- Barrett’s oesophagus is a condition characterised by partial replacement of the normal squamous epithelium of the lower oesophagus by a metaplastic columnar epithelium containing goblet cells (intestinal metaplasia).
- Barrett’s oesophagus is important clinically because those afflicted are predisposed to oesophageal adenocarcinoma. Prevalence surveys suggest that up to 2% of the population may be affected; most will be unaware of their diagnosis.
- Risk factors include age, male sex, gastro-oesophageal acid reflux, central obesity and smoking. Helicobacter pylori infection confers a reduced risk of Barrett’s oesophagus.
- Risks of cancer progression are lower than originally reported and are now estimated at 1–3 per 1000 patient-years for patients with non-dysplastic Barrett’s oesophagus. Progression rates are higher for patients with long segment (≥ 3 cm) and dysplastic Barrett’s oesophagus.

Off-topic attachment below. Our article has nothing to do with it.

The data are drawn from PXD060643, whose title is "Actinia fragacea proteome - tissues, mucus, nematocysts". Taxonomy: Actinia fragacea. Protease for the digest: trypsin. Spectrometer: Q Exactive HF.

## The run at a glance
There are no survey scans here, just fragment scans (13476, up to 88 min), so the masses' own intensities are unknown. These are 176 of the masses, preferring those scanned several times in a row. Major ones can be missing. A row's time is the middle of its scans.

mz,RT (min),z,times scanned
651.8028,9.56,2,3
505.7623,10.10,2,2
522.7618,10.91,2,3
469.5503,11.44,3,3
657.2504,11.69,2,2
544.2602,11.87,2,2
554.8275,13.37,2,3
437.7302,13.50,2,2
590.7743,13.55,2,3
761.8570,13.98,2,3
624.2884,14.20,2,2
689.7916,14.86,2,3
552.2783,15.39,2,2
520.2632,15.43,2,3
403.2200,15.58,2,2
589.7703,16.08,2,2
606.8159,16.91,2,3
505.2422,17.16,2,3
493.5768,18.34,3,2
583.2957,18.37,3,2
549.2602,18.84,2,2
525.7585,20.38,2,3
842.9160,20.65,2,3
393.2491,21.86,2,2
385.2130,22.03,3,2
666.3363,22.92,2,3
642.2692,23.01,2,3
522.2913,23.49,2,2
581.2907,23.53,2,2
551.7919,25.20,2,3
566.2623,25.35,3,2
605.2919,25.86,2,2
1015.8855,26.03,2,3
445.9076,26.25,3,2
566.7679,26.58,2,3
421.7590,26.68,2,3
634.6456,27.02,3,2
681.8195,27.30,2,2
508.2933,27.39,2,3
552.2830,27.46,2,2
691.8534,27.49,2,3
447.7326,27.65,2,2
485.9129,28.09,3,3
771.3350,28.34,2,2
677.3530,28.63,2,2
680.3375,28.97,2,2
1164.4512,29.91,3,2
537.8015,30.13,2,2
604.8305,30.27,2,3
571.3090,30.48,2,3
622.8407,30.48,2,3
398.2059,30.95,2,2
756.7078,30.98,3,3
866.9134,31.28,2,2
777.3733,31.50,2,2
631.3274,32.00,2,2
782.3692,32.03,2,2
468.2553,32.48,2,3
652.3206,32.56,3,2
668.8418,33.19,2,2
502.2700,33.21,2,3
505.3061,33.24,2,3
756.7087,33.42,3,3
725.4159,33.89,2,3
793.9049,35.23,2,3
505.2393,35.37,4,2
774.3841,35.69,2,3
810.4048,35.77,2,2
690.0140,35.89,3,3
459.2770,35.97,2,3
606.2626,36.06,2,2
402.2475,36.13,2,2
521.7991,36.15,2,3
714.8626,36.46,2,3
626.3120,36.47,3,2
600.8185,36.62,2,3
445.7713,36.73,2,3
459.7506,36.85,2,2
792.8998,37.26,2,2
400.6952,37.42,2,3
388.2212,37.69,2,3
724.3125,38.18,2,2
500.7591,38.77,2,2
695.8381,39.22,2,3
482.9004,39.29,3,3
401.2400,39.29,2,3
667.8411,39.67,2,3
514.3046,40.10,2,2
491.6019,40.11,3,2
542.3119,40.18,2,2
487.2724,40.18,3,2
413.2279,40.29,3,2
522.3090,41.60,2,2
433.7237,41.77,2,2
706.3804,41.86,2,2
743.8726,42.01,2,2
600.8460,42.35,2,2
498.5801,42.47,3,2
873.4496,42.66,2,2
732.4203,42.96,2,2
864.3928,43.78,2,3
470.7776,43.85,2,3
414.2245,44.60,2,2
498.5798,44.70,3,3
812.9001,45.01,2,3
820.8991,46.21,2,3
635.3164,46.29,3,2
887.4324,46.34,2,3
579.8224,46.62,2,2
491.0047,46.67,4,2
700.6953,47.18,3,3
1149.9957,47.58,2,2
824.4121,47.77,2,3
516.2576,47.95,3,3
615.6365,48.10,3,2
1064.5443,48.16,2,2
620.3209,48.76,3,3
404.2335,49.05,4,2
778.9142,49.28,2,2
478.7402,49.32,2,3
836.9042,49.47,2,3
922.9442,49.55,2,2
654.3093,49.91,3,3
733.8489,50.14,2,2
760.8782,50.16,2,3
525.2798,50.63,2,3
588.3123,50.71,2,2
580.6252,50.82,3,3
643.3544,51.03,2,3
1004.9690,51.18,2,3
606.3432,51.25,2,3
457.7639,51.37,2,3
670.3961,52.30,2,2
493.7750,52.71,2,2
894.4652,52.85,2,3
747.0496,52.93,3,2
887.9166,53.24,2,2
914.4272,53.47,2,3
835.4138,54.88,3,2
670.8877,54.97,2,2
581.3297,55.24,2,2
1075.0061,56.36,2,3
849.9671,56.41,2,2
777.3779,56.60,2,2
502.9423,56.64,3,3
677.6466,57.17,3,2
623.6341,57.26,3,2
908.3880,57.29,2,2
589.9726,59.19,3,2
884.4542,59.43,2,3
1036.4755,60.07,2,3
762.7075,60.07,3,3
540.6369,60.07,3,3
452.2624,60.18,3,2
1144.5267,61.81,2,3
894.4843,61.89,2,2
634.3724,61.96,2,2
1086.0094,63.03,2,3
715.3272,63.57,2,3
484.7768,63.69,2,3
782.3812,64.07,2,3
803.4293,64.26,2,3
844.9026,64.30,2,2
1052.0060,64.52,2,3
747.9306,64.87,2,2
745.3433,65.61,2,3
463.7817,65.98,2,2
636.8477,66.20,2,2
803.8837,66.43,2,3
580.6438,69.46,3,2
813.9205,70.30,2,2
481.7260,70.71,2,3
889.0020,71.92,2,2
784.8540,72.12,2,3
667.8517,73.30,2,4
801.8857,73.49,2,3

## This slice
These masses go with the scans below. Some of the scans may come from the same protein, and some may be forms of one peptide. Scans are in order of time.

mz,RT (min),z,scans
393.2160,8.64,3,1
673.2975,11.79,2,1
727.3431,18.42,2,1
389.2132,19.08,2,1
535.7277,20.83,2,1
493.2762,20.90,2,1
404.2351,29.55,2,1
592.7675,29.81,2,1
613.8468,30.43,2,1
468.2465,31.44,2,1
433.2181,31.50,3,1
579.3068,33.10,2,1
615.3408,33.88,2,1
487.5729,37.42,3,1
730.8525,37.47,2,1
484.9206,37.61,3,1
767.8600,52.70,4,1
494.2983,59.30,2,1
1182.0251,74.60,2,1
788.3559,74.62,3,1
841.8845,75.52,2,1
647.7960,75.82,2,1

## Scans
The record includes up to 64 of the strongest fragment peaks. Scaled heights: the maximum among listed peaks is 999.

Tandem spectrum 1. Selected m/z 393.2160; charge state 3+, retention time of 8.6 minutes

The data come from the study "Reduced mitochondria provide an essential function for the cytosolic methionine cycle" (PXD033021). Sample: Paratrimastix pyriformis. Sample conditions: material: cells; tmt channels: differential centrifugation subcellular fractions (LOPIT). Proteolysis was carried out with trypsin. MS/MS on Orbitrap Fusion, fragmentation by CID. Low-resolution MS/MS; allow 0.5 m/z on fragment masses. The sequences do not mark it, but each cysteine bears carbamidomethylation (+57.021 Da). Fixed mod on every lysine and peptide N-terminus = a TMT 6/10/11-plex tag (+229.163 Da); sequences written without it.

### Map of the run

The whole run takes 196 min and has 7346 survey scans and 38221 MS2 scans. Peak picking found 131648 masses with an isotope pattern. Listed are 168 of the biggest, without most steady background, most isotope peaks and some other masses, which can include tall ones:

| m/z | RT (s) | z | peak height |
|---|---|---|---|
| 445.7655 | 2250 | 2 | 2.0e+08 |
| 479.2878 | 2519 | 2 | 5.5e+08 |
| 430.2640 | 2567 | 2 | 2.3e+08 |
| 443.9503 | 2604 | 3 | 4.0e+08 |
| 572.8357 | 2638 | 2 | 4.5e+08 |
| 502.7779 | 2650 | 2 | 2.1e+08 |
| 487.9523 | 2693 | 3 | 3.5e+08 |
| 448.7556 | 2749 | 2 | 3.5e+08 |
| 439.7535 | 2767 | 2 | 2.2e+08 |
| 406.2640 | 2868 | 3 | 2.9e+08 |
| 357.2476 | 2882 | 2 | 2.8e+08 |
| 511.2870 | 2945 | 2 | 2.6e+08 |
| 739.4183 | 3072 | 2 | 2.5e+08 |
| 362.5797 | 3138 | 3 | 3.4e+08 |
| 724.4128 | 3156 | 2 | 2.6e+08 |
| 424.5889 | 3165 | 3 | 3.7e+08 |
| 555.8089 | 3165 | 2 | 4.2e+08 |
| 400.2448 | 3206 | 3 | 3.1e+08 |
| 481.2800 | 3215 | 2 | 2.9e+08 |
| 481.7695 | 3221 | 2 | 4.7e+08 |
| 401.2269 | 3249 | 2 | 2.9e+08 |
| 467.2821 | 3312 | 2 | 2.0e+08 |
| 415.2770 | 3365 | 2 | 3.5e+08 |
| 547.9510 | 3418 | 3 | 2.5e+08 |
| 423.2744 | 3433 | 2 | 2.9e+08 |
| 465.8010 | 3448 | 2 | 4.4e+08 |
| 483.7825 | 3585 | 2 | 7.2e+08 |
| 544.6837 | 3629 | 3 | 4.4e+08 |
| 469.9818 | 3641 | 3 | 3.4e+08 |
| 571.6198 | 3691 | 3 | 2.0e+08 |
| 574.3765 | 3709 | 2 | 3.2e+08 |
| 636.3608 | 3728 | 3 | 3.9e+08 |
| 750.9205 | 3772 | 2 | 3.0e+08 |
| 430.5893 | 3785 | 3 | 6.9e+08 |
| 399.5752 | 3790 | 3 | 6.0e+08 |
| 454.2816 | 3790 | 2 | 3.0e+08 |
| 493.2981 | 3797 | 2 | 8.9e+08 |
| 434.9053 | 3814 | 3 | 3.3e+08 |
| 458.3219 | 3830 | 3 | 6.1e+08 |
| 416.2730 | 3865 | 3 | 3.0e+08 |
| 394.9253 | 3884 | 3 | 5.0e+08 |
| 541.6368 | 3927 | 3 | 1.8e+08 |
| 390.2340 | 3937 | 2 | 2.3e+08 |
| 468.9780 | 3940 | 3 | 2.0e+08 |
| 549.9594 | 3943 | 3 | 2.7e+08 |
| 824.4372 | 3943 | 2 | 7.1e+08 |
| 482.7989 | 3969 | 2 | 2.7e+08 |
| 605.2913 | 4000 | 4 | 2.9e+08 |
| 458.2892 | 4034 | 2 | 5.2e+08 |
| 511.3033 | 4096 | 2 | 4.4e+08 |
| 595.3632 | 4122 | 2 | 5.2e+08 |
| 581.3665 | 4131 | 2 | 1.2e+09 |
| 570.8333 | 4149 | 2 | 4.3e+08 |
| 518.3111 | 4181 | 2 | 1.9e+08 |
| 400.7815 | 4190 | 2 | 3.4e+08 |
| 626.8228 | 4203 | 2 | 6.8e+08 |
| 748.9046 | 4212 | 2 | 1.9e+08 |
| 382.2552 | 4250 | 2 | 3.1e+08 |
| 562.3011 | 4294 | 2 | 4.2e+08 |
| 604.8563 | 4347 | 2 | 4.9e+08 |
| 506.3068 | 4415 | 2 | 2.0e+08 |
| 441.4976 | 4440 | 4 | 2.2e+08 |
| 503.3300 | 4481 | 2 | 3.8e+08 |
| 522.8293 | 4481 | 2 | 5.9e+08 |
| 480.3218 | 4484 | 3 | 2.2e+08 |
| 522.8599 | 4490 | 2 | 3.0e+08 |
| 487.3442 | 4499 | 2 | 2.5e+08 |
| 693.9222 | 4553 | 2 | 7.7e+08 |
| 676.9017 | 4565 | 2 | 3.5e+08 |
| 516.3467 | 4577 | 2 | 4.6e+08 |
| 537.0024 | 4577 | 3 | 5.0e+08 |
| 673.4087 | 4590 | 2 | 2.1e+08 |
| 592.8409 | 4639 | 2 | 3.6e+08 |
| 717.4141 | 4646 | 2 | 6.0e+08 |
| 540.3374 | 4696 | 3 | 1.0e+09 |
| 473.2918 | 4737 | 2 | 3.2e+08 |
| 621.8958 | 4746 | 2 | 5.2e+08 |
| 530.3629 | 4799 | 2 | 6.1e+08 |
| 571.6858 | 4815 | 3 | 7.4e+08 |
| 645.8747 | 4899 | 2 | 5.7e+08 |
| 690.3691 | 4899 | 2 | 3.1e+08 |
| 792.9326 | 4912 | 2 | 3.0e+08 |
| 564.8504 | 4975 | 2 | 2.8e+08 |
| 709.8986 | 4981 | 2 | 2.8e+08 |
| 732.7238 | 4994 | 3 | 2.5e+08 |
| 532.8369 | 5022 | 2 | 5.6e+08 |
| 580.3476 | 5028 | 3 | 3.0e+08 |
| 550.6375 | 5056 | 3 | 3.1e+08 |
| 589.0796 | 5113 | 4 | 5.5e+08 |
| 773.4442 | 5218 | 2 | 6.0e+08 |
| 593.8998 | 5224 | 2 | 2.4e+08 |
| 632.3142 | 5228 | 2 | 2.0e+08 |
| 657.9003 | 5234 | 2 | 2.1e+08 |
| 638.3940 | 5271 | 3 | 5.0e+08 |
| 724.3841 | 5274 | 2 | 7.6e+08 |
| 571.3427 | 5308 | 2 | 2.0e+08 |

- Australian guidelines have been developed to aid practitioners in managing patients with Barrett’s oesophagus and early oesophageal adenocarcinoma.
- While generalised population screening for Barrett’s oesophagus is not recommended, endoscopic surveillance of patients with confirmed Barrett’s oesophagus is recommended, with surveillance intervals dependent on segment length and presence of dysplasia.
- New techniques such as endoscopic mucosal resection and endoscopic radiofrequency ablation are now available to treat patients with dysplasia and early oesophageal adenocarcinoma. New screening and surveillance technologies are currently under investigation; these may prove cost-effective in identifying and managing patients in the community.
Publication of your online response is subject to the Medical Journal of Australia's editorial discretion. You will be notified by email within five working days should your response be accepted.